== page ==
Wandering Pine is reader-supported. When you make a purchase through links on this page, I may earn a small commission at no additional cost to you.  Thank you!   More.

First, let me state what you should already know.   I AM NOT A DOCTOR and ANYTHING that I share here is only based on my personal experience and you should consult your physician for ANY medical issue….NOT this blog.

Photo: Pam Wright

The being said, let’s talk about Hikers Rash aka Disney Rash, Golfers Vasculitis and Exercise Induced Vasculitis.   Google any of those terms and you’ll be sent down an internet worm hole full of people wondering what the heck is going on with their legs.   I haven’t mentioned it on here until last week because I like to keep things positive. But yesterday, to be totally honest, it stole all of the joy out of my otherwise glorious 16.5 mile training hike.

Photo: Pam Wright

The day started at 6am, with a 23 lb pack and a group of awesome ladies training for their trips to Grand Canyon, Ice Age Trail and John Muir Trails.   I had so much energy, and felt like I could have done 20 miles even with all of Afton’s hills.   Bike commuting, occasional strength training and Saturday hikes have made me stronger and have made all the difference in my endurance (and confidence!).


But somewhere around mile 10, I felt it.    The familiar burning, tightness and prickly feeling just above my ankles.

The discouragement set in about mile 14, as I popped one more electrolyte pill, hoping that would help.   Nope.   I drove the hour back home from the trail discouraged, tired of googling cures, treatments, scary internet diagnoses and having the fun sucked out of yet another summer hike that was over 80 degrees and 8-10 miles.

Here’s where I’m going to conclude my complaining part of the post, because so far, complaining about it just makes me feel worse.   On the flip side,  the only way to beat the darkness is to bring it into the light.   So, my goal of this post is to share what I have tried and am trying next and hopefully help someone else.  I should also note that I have been seen by two dermatologists and my primary care doctor to rule out anything more serious.

Day 1: Hives (this was a particularly bad one 2 years ago)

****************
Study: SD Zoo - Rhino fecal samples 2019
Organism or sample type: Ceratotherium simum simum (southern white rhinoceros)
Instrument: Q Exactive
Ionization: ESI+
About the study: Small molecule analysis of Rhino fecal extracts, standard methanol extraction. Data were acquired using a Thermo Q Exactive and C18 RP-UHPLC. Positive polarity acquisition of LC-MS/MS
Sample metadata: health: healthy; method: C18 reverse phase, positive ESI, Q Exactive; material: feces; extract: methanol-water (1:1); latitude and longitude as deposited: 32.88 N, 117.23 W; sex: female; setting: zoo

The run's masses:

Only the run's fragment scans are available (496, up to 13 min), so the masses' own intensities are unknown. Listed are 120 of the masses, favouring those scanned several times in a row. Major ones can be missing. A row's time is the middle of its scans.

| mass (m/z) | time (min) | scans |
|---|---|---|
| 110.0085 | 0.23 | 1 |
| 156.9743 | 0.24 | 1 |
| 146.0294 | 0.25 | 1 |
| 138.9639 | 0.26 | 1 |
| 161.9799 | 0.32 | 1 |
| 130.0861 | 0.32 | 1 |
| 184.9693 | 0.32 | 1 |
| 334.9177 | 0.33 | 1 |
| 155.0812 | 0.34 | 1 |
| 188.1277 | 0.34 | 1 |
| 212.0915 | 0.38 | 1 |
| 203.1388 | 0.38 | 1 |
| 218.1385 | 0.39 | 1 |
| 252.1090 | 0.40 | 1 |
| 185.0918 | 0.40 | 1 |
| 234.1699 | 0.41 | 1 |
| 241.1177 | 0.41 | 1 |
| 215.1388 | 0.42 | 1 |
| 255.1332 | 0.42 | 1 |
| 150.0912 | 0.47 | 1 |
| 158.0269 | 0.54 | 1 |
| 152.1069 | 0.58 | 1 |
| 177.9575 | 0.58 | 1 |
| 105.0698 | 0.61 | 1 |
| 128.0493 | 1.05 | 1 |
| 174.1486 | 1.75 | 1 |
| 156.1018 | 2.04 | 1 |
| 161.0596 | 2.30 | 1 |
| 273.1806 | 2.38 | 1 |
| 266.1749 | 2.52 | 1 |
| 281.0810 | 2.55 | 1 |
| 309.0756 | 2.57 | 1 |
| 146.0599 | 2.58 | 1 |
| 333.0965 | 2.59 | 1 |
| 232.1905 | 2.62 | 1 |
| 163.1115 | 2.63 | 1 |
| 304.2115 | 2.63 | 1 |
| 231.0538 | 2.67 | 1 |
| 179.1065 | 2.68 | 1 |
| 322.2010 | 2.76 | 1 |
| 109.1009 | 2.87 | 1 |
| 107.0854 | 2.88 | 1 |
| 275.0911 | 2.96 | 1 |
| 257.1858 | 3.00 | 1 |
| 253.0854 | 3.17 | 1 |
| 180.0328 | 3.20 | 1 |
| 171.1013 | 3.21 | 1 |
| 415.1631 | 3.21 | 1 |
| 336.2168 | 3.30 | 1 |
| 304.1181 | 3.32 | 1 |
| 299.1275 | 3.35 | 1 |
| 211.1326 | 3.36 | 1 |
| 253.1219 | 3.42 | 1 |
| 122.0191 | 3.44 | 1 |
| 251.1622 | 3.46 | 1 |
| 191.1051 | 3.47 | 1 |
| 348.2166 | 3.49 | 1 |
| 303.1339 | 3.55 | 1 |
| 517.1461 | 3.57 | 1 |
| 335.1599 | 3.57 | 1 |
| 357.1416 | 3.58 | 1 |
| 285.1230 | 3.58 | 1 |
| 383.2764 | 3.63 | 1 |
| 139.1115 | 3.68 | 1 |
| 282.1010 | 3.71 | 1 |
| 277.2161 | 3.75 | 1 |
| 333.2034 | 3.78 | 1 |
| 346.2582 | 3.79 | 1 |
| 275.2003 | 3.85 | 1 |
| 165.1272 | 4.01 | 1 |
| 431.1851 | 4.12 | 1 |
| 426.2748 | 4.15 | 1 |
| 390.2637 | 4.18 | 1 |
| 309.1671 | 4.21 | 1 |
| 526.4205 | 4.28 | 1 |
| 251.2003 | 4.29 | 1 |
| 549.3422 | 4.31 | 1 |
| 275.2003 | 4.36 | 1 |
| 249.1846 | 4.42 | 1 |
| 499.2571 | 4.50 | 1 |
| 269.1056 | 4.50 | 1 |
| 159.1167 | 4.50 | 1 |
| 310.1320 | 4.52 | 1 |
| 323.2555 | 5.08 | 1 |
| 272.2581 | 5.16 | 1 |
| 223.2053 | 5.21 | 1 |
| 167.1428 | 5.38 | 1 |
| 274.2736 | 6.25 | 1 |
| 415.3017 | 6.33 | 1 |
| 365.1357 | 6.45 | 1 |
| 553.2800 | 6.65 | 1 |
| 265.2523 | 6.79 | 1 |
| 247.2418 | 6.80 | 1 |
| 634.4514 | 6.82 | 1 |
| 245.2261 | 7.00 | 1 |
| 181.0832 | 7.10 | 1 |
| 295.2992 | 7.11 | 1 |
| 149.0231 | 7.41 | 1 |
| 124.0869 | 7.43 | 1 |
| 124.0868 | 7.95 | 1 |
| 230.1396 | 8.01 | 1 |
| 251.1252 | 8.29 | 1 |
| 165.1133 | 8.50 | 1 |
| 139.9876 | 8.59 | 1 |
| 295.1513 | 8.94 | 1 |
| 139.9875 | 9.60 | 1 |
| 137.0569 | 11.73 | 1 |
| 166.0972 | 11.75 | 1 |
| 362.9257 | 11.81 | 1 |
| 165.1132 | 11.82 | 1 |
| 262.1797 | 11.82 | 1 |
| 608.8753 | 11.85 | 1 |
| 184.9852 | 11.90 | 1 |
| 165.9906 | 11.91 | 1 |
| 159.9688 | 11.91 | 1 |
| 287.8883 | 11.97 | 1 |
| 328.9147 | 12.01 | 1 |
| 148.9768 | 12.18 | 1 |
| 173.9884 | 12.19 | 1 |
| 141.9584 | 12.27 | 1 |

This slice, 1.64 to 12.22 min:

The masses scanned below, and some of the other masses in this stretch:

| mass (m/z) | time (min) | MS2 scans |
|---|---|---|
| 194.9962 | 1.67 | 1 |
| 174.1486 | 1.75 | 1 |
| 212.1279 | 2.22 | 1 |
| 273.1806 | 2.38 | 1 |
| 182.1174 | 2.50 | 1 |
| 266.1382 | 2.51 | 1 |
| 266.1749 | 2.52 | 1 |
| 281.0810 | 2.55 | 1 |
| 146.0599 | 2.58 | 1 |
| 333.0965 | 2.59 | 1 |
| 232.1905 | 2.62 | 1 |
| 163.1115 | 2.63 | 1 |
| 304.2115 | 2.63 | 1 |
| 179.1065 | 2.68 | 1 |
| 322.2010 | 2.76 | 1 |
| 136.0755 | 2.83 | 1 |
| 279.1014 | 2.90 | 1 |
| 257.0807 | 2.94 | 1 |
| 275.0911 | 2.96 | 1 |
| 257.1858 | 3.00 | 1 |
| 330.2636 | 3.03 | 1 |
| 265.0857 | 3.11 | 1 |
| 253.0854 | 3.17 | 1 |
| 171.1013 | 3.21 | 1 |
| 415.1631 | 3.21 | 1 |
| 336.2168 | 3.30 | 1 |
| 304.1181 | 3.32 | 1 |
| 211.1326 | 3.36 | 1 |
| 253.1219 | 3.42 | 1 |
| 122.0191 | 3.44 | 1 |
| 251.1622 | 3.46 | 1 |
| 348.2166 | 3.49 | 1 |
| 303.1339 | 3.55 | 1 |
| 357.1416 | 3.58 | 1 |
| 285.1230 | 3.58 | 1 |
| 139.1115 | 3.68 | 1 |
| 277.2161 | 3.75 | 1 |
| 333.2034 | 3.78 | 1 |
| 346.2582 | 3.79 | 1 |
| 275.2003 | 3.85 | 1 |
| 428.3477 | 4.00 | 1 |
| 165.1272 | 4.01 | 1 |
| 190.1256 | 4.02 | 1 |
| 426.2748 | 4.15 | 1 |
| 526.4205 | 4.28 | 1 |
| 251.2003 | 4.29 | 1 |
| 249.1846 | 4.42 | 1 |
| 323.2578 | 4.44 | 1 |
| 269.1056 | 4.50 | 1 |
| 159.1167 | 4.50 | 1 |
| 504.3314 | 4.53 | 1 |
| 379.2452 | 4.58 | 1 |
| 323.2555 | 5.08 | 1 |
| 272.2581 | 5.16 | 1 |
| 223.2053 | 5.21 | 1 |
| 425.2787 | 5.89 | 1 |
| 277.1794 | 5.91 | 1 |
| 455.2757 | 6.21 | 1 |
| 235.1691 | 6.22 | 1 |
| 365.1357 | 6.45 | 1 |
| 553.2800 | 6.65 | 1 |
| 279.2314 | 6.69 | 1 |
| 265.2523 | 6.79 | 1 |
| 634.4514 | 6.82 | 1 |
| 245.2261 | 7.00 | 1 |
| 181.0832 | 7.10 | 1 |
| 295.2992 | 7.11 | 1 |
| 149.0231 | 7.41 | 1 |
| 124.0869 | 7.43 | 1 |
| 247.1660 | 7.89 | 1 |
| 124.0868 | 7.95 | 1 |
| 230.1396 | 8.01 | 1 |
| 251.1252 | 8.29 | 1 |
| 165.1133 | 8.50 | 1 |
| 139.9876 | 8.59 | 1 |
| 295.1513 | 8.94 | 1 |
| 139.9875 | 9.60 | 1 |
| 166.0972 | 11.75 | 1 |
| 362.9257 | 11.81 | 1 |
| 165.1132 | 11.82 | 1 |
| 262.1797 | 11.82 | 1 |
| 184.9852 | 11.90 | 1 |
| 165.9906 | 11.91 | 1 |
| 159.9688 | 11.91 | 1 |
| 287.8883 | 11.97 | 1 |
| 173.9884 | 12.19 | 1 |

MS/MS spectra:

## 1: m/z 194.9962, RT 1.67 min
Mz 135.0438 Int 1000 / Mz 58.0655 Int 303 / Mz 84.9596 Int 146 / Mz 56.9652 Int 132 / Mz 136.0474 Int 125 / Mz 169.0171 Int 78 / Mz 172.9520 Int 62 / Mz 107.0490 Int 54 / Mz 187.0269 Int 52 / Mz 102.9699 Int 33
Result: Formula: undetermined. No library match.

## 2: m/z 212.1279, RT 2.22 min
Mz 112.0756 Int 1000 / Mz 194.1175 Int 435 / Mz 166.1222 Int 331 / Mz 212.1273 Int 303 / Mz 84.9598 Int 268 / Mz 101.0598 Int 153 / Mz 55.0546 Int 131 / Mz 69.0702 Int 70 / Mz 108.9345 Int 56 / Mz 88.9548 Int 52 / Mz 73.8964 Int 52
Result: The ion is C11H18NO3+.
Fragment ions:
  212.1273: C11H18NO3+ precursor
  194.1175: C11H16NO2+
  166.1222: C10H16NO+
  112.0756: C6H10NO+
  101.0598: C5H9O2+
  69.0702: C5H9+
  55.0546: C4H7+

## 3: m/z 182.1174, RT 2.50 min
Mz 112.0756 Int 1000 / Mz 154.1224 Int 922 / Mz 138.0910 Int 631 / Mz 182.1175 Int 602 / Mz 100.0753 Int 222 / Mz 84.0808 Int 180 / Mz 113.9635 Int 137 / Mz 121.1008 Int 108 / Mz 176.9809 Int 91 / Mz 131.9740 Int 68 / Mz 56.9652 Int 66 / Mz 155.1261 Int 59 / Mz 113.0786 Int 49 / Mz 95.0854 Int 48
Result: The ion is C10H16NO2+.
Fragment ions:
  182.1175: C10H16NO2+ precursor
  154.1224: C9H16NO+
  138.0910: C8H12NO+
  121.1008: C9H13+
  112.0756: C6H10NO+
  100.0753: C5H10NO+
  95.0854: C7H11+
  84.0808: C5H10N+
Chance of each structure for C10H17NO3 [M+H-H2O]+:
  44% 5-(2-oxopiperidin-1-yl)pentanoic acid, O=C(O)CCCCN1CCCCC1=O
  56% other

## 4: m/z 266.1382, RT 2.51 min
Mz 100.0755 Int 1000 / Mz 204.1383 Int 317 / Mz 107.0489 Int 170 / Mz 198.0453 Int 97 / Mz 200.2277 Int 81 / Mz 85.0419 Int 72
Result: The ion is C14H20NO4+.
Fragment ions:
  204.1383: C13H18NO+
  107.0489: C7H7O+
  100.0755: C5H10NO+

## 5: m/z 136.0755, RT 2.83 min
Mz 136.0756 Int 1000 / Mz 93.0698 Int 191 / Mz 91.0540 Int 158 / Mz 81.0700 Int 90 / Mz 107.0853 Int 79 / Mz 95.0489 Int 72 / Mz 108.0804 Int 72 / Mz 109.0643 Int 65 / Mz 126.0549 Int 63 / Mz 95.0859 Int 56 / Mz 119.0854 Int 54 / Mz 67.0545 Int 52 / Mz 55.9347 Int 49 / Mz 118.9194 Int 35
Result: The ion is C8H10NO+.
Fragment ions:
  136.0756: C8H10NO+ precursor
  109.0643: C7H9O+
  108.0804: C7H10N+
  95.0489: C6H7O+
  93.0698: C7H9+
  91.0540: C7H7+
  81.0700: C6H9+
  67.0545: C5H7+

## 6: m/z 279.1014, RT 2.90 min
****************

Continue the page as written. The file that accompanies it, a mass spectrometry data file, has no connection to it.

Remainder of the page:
From what I can piece together Exercise Induced Vasculitis is basically an irritation of the blood vessels during exertion as the body tries to cool itself.   It starts as blotchy hives and eventually blooms into a bright red flat discoloration of the lower legs that can result in swelling and feel hot to the touch.   It is not always painful, but I have found that it has gotten a little angrier over the years and can feel like a sunburn.

Day 2: Flat, bright red spots

As I mentioned above, it has a few other cute nicknames due to where people are most likely to encounter it.    It appears to be most common in women over 50, but affects younger people and men as well.  I have personally noticed that my fair skinned friends seem to be more susceptible.

Considerations that I include on hikes that are over 80 degrees and 8-10 miles:

  1. Antihistamines
  2. Hydration
  3. Electrolytes
  4. Compression
Photo of all sorts of beautiful sneezy things


It is thought that histamines play a role in this condition and they get especially active in the heat.    As you get older, your histamine levels can increase too.   So I always make sure to take my Claritin and Flonase the day before and day of a hike (which I take for seasonal allergies)

I’ve moved to a Smart water bottle vs. nalgene to save weight, but also avoid hydration bladders so I can “see” how much I am drinking during activities


Staying hydrated is important no matter what, but water is especially critical for maintaining your internal cooling system.   I try to drink 2-3 liters on long hot hikes.


Typically, I try to have an electrolyte drink at least one day before and a couple on the day of a big hot hike.   Yesterday I tried a new electrolyte supplement that was recommended to me, but I didn’t feel a noticeable a difference.   I’ll try it again, but taking a pill every hour or two was kind of hard to remember to do vs just drinking a flavored drink.